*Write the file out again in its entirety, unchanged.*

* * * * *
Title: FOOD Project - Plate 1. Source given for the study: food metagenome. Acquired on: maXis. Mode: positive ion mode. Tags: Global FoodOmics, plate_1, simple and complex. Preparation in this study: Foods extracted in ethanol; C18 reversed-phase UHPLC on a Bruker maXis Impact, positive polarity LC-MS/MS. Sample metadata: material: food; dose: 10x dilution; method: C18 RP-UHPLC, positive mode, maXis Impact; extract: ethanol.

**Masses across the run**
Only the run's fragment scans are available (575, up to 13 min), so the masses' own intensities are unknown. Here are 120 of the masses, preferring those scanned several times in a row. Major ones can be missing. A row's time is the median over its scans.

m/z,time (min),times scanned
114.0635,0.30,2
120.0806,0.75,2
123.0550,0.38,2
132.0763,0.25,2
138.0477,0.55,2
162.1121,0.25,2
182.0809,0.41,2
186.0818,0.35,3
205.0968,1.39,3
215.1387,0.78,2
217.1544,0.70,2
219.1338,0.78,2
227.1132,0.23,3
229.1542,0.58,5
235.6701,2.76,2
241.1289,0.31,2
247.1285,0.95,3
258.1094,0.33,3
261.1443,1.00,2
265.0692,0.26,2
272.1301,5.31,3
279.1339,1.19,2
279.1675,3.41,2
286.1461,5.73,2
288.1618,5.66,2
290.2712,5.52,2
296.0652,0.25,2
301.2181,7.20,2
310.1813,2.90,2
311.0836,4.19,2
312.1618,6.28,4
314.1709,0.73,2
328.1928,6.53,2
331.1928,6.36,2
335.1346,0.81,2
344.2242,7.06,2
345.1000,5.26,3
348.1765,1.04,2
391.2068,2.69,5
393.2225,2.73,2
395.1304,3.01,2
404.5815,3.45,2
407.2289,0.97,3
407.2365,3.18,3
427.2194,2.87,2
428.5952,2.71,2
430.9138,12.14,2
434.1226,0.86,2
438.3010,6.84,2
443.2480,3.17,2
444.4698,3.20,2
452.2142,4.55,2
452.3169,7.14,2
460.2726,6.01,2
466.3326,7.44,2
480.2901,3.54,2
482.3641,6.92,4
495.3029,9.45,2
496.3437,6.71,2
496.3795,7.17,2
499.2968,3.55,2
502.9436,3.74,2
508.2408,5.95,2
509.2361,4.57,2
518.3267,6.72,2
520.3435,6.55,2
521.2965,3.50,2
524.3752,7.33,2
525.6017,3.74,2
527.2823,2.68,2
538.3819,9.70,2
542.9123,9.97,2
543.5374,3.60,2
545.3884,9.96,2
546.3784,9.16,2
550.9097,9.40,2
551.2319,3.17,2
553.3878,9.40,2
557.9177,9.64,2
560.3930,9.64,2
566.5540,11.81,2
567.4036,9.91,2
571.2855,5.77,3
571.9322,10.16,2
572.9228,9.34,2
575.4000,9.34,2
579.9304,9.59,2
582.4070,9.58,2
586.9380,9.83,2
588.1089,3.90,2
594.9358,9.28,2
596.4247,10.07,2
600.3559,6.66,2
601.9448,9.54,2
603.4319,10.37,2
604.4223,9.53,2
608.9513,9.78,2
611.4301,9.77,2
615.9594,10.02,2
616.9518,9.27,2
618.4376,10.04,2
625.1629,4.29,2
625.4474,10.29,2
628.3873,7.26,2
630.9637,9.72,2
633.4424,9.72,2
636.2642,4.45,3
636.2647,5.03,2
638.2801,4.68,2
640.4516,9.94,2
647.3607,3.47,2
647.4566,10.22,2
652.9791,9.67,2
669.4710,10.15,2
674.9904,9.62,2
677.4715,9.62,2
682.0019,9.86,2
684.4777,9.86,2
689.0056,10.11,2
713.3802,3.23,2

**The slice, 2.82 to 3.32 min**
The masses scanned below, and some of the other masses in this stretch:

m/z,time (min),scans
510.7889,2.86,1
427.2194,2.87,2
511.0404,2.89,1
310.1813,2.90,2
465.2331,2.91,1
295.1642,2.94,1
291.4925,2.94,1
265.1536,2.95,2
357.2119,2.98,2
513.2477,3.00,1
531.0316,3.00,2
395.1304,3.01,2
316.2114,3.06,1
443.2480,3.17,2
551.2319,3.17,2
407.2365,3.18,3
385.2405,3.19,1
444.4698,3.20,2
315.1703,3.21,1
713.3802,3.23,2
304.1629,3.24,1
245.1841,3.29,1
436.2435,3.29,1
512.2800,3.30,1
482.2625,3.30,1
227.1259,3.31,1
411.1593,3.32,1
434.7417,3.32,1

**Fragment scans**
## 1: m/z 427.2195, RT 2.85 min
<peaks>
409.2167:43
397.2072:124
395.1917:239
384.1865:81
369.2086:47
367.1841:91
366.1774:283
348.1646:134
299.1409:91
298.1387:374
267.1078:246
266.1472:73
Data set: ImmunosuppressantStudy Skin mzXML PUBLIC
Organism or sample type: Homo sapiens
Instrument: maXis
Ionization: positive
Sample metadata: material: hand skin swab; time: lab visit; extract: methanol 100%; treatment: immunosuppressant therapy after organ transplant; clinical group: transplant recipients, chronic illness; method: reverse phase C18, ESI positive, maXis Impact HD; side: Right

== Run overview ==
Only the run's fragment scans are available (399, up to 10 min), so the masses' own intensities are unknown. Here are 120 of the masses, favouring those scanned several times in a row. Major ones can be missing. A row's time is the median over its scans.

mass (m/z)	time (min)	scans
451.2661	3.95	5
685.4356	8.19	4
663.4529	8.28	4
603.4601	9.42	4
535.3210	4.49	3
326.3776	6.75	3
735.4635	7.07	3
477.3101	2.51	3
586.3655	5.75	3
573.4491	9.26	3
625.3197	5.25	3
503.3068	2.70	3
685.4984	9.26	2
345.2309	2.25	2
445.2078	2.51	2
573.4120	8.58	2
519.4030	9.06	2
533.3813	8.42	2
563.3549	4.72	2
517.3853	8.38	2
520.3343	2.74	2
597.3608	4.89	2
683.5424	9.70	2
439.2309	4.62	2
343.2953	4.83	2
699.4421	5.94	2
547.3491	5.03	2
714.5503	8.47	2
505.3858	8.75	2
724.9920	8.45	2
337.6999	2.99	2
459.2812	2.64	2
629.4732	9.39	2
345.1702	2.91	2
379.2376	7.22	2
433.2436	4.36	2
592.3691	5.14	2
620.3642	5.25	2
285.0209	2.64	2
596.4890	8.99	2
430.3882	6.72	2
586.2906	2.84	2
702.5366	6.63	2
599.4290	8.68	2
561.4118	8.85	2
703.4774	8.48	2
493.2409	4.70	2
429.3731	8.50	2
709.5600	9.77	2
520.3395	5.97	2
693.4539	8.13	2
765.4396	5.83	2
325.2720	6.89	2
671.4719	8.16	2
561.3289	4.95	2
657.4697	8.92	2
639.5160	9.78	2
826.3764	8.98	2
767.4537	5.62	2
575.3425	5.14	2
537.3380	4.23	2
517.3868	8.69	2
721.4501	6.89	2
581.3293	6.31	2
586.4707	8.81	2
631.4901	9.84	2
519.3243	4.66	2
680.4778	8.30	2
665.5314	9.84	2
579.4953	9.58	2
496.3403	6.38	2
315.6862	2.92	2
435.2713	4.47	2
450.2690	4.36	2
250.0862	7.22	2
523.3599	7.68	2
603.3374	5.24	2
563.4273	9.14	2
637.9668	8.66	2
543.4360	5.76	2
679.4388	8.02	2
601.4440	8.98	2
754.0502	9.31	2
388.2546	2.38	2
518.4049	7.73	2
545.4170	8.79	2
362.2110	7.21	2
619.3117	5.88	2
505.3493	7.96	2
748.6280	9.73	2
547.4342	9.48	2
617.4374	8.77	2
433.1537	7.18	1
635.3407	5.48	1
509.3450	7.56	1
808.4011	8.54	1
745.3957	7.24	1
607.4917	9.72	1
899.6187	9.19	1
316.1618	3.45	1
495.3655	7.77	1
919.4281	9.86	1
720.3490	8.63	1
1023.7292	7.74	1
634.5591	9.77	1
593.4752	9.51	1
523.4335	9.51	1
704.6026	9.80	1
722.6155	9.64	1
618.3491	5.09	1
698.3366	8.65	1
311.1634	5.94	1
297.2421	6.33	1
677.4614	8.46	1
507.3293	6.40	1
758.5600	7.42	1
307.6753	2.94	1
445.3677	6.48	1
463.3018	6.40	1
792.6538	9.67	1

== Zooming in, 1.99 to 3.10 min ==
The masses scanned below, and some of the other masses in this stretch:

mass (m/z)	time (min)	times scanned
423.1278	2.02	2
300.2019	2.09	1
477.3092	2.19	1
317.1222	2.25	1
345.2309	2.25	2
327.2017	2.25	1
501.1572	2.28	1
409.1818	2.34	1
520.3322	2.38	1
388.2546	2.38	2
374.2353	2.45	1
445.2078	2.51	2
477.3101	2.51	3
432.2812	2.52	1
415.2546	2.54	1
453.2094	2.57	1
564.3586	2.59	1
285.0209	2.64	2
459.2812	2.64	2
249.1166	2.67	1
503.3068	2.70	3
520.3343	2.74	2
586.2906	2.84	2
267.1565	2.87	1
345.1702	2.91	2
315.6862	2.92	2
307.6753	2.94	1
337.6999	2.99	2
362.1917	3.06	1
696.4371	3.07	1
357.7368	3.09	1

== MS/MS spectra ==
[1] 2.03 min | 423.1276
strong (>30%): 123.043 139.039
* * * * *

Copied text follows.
Title: FOOD Project - Plate 1. Source given for the study: food metagenome. Acquired on: maXis. Mode: positive ion mode. Tags: Global FoodOmics, plate_1, simple and complex. Preparation in this study: Foods extracted in ethanol; C18 reversed-phase UHPLC on a Bruker maXis Impact, positive polarity LC-MS/MS. Sample metadata: material: food; dose: 10x dilution; method: C18 RP-UHPLC, positive mode, maXis Impact; extract: ethanol.

**Masses across the run**
Only the run's fragment scans are available (575, up to 13 min), so the masses' own intensities are unknown. Here are 120 of the masses, preferring those scanned several times in a row. Major ones can be missing. A row's time is the median over its scans.

m/z,time (min),times scanned
114.0635,0.30,2
120.0806,0.75,2
123.0550,0.38,2
132.0763,0.25,2
138.0477,0.55,2
162.1121,0.25,2
182.0809,0.41,2
186.0818,0.35,3
205.0968,1.39,3
215.1387,0.78,2
217.1544,0.70,2
219.1338,0.78,2
227.1132,0.23,3
229.1542,0.58,5
235.6701,2.76,2
241.1289,0.31,2
247.1285,0.95,3
258.1094,0.33,3
261.1443,1.00,2
265.0692,0.26,2
272.1301,5.31,3
279.1339,1.19,2
279.1675,3.41,2
286.1461,5.73,2
288.1618,5.66,2
290.2712,5.52,2
296.0652,0.25,2
301.2181,7.20,2
310.1813,2.90,2
311.0836,4.19,2
312.1618,6.28,4
314.1709,0.73,2
328.1928,6.53,2
331.1928,6.36,2
335.1346,0.81,2
344.2242,7.06,2
345.1000,5.26,3
348.1765,1.04,2
391.2068,2.69,5
393.2225,2.73,2
395.1304,3.01,2
404.5815,3.45,2
407.2289,0.97,3
407.2365,3.18,3
427.2194,2.87,2
428.5952,2.71,2
430.9138,12.14,2
434.1226,0.86,2
438.3010,6.84,2
443.2480,3.17,2
444.4698,3.20,2
452.2142,4.55,2
452.3169,7.14,2
460.2726,6.01,2
466.3326,7.44,2
480.2901,3.54,2
482.3641,6.92,4
495.3029,9.45,2
496.3437,6.71,2
496.3795,7.17,2
499.2968,3.55,2
502.9436,3.74,2
508.2408,5.95,2
509.2361,4.57,2
518.3267,6.72,2
520.3435,6.55,2
521.2965,3.50,2
524.3752,7.33,2
525.6017,3.74,2
527.2823,2.68,2
538.3819,9.70,2
542.9123,9.97,2
543.5374,3.60,2
545.3884,9.96,2
546.3784,9.16,2
550.9097,9.40,2
551.2319,3.17,2
553.3878,9.40,2
557.9177,9.64,2
560.3930,9.64,2
566.5540,11.81,2
567.4036,9.91,2
571.2855,5.77,3
571.9322,10.16,2
572.9228,9.34,2
575.4000,9.34,2
579.9304,9.59,2
582.4070,9.58,2
586.9380,9.83,2
588.1089,3.90,2
594.9358,9.28,2
596.4247,10.07,2
600.3559,6.66,2
601.9448,9.54,2
603.4319,10.37,2
604.4223,9.53,2
608.9513,9.78,2
611.4301,9.77,2
615.9594,10.02,2
616.9518,9.27,2
618.4376,10.04,2
625.1629,4.29,2
625.4474,10.29,2
628.3873,7.26,2
630.9637,9.72,2
633.4424,9.72,2
636.2642,4.45,3
636.2647,5.03,2
638.2801,4.68,2
640.4516,9.94,2
647.3607,3.47,2
647.4566,10.22,2
652.9791,9.67,2
669.4710,10.15,2
674.9904,9.62,2
677.4715,9.62,2
682.0019,9.86,2
684.4777,9.86,2
689.0056,10.11,2
713.3802,3.23,2

**The slice, 2.82 to 3.32 min**
The masses scanned below, and some of the other masses in this stretch:

m/z,time (min),scans
510.7889,2.86,1
427.2194,2.87,2
511.0404,2.89,1
310.1813,2.90,2
465.2331,2.91,1
295.1642,2.94,1
291.4925,2.94,1
265.1536,2.95,2
357.2119,2.98,2
513.2477,3.00,1
531.0316,3.00,2
395.1304,3.01,2
316.2114,3.06,1
443.2480,3.17,2
551.2319,3.17,2
407.2365,3.18,3
385.2405,3.19,1
444.4698,3.20,2
315.1703,3.21,1
713.3802,3.23,2
304.1629,3.24,1
245.1841,3.29,1
436.2435,3.29,1
512.2800,3.30,1
482.2625,3.30,1
227.1259,3.31,1
411.1593,3.32,1
434.7417,3.32,1

**Fragment scans**
## 1: m/z 427.2195, RT 2.85 min
<peaks>
409.2167:43
397.2072:124
395.1917:239
384.1865:81
369.2086:47
367.1841:91
366.1774:283
348.1646:134
299.1409:91
298.1387:374
267.1078:246
266.1472:73
Data set: ImmunosuppressantStudy Skin mzXML PUBLIC
Organism or sample type: Homo sapiens
Instrument: maXis
Ionization: positive
Sample metadata: material: hand skin swab; time: lab visit; extract: methanol 100%; treatment: immunosuppressant therapy after organ transplant; clinical group: transplant recipients, chronic illness; method: reverse phase C18, ESI positive, maXis Impact HD; side: Right

== Run overview ==
Only the run's fragment scans are available (399, up to 10 min), so the masses' own intensities are unknown. Here are 120 of the masses, favouring those scanned several times in a row. Major ones can be missing. A row's time is the median over its scans.

mass (m/z)	time (min)	scans
451.2661	3.95	5
685.4356	8.19	4
663.4529	8.28	4
603.4601	9.42	4
535.3210	4.49	3
326.3776	6.75	3
735.4635	7.07	3
477.3101	2.51	3
586.3655	5.75	3
573.4491	9.26	3
625.3197	5.25	3
503.3068	2.70	3
685.4984	9.26	2
345.2309	2.25	2
445.2078	2.51	2
573.4120	8.58	2
519.4030	9.06	2
533.3813	8.42	2
563.3549	4.72	2
517.3853	8.38	2
520.3343	2.74	2
597.3608	4.89	2
683.5424	9.70	2
439.2309	4.62	2
343.2953	4.83	2
699.4421	5.94	2
547.3491	5.03	2
714.5503	8.47	2
505.3858	8.75	2
724.9920	8.45	2
337.6999	2.99	2
459.2812	2.64	2
629.4732	9.39	2
345.1702	2.91	2
379.2376	7.22	2
433.2436	4.36	2
592.3691	5.14	2
620.3642	5.25	2
285.0209	2.64	2
596.4890	8.99	2
430.3882	6.72	2
586.2906	2.84	2
702.5366	6.63	2
599.4290	8.68	2
561.4118	8.85	2
703.4774	8.48	2
493.2409	4.70	2
429.3731	8.50	2
709.5600	9.77	2
520.3395	5.97	2
693.4539	8.13	2
765.4396	5.83	2
325.2720	6.89	2
671.4719	8.16	2
561.3289	4.95	2
657.4697	8.92	2
639.5160	9.78	2
826.3764	8.98	2
767.4537	5.62	2
575.3425	5.14	2
537.3380	4.23	2
517.3868	8.69	2
721.4501	6.89	2
581.3293	6.31	2
586.4707	8.81	2
631.4901	9.84	2
519.3243	4.66	2
680.4778	8.30	2
665.5314	9.84	2
579.4953	9.58	2
496.3403	6.38	2
315.6862	2.92	2
435.2713	4.47	2
450.2690	4.36	2
250.0862	7.22	2
523.3599	7.68	2
603.3374	5.24	2
563.4273	9.14	2
637.9668	8.66	2
543.4360	5.76	2
679.4388	8.02	2
601.4440	8.98	2
754.0502	9.31	2
388.2546	2.38	2
518.4049	7.73	2
545.4170	8.79	2
362.2110	7.21	2
619.3117	5.88	2
505.3493	7.96	2
748.6280	9.73	2
547.4342	9.48	2
617.4374	8.77	2
433.1537	7.18	1
635.3407	5.48	1
509.3450	7.56	1
808.4011	8.54	1
745.3957	7.24	1
607.4917	9.72	1
899.6187	9.19	1
316.1618	3.45	1
495.3655	7.77	1
919.4281	9.86	1
720.3490	8.63	1
1023.7292	7.74	1
634.5591	9.77	1
593.4752	9.51	1
523.4335	9.51	1
704.6026	9.80	1
722.6155	9.64	1
618.3491	5.09	1
698.3366	8.65	1
311.1634	5.94	1
297.2421	6.33	1
677.4614	8.46	1
507.3293	6.40	1
758.5600	7.42	1
307.6753	2.94	1
445.3677	6.48	1
463.3018	6.40	1
792.6538	9.67	1

== Zooming in, 1.99 to 3.10 min ==
The masses scanned below, and some of the other masses in this stretch:

mass (m/z)	time (min)	times scanned
423.1278	2.02	2
300.2019	2.09	1
477.3092	2.19	1
317.1222	2.25	1
345.2309	2.25	2
327.2017	2.25	1
501.1572	2.28	1
409.1818	2.34	1
520.3322	2.38	1
388.2546	2.38	2
374.2353	2.45	1
445.2078	2.51	2
477.3101	2.51	3
432.2812	2.52	1
415.2546	2.54	1
453.2094	2.57	1
564.3586	2.59	1
285.0209	2.64	2
459.2812	2.64	2
249.1166	2.67	1
503.3068	2.70	3
520.3343	2.74	2
586.2906	2.84	2
267.1565	2.87	1
345.1702	2.91	2
315.6862	2.92	2
307.6753	2.94	1
337.6999	2.99	2
362.1917	3.06	1
696.4371	3.07	1
357.7368	3.09	1

== MS/MS spectra ==
[1] 2.03 min | 423.1276
strong (>30%): 123.043 139.039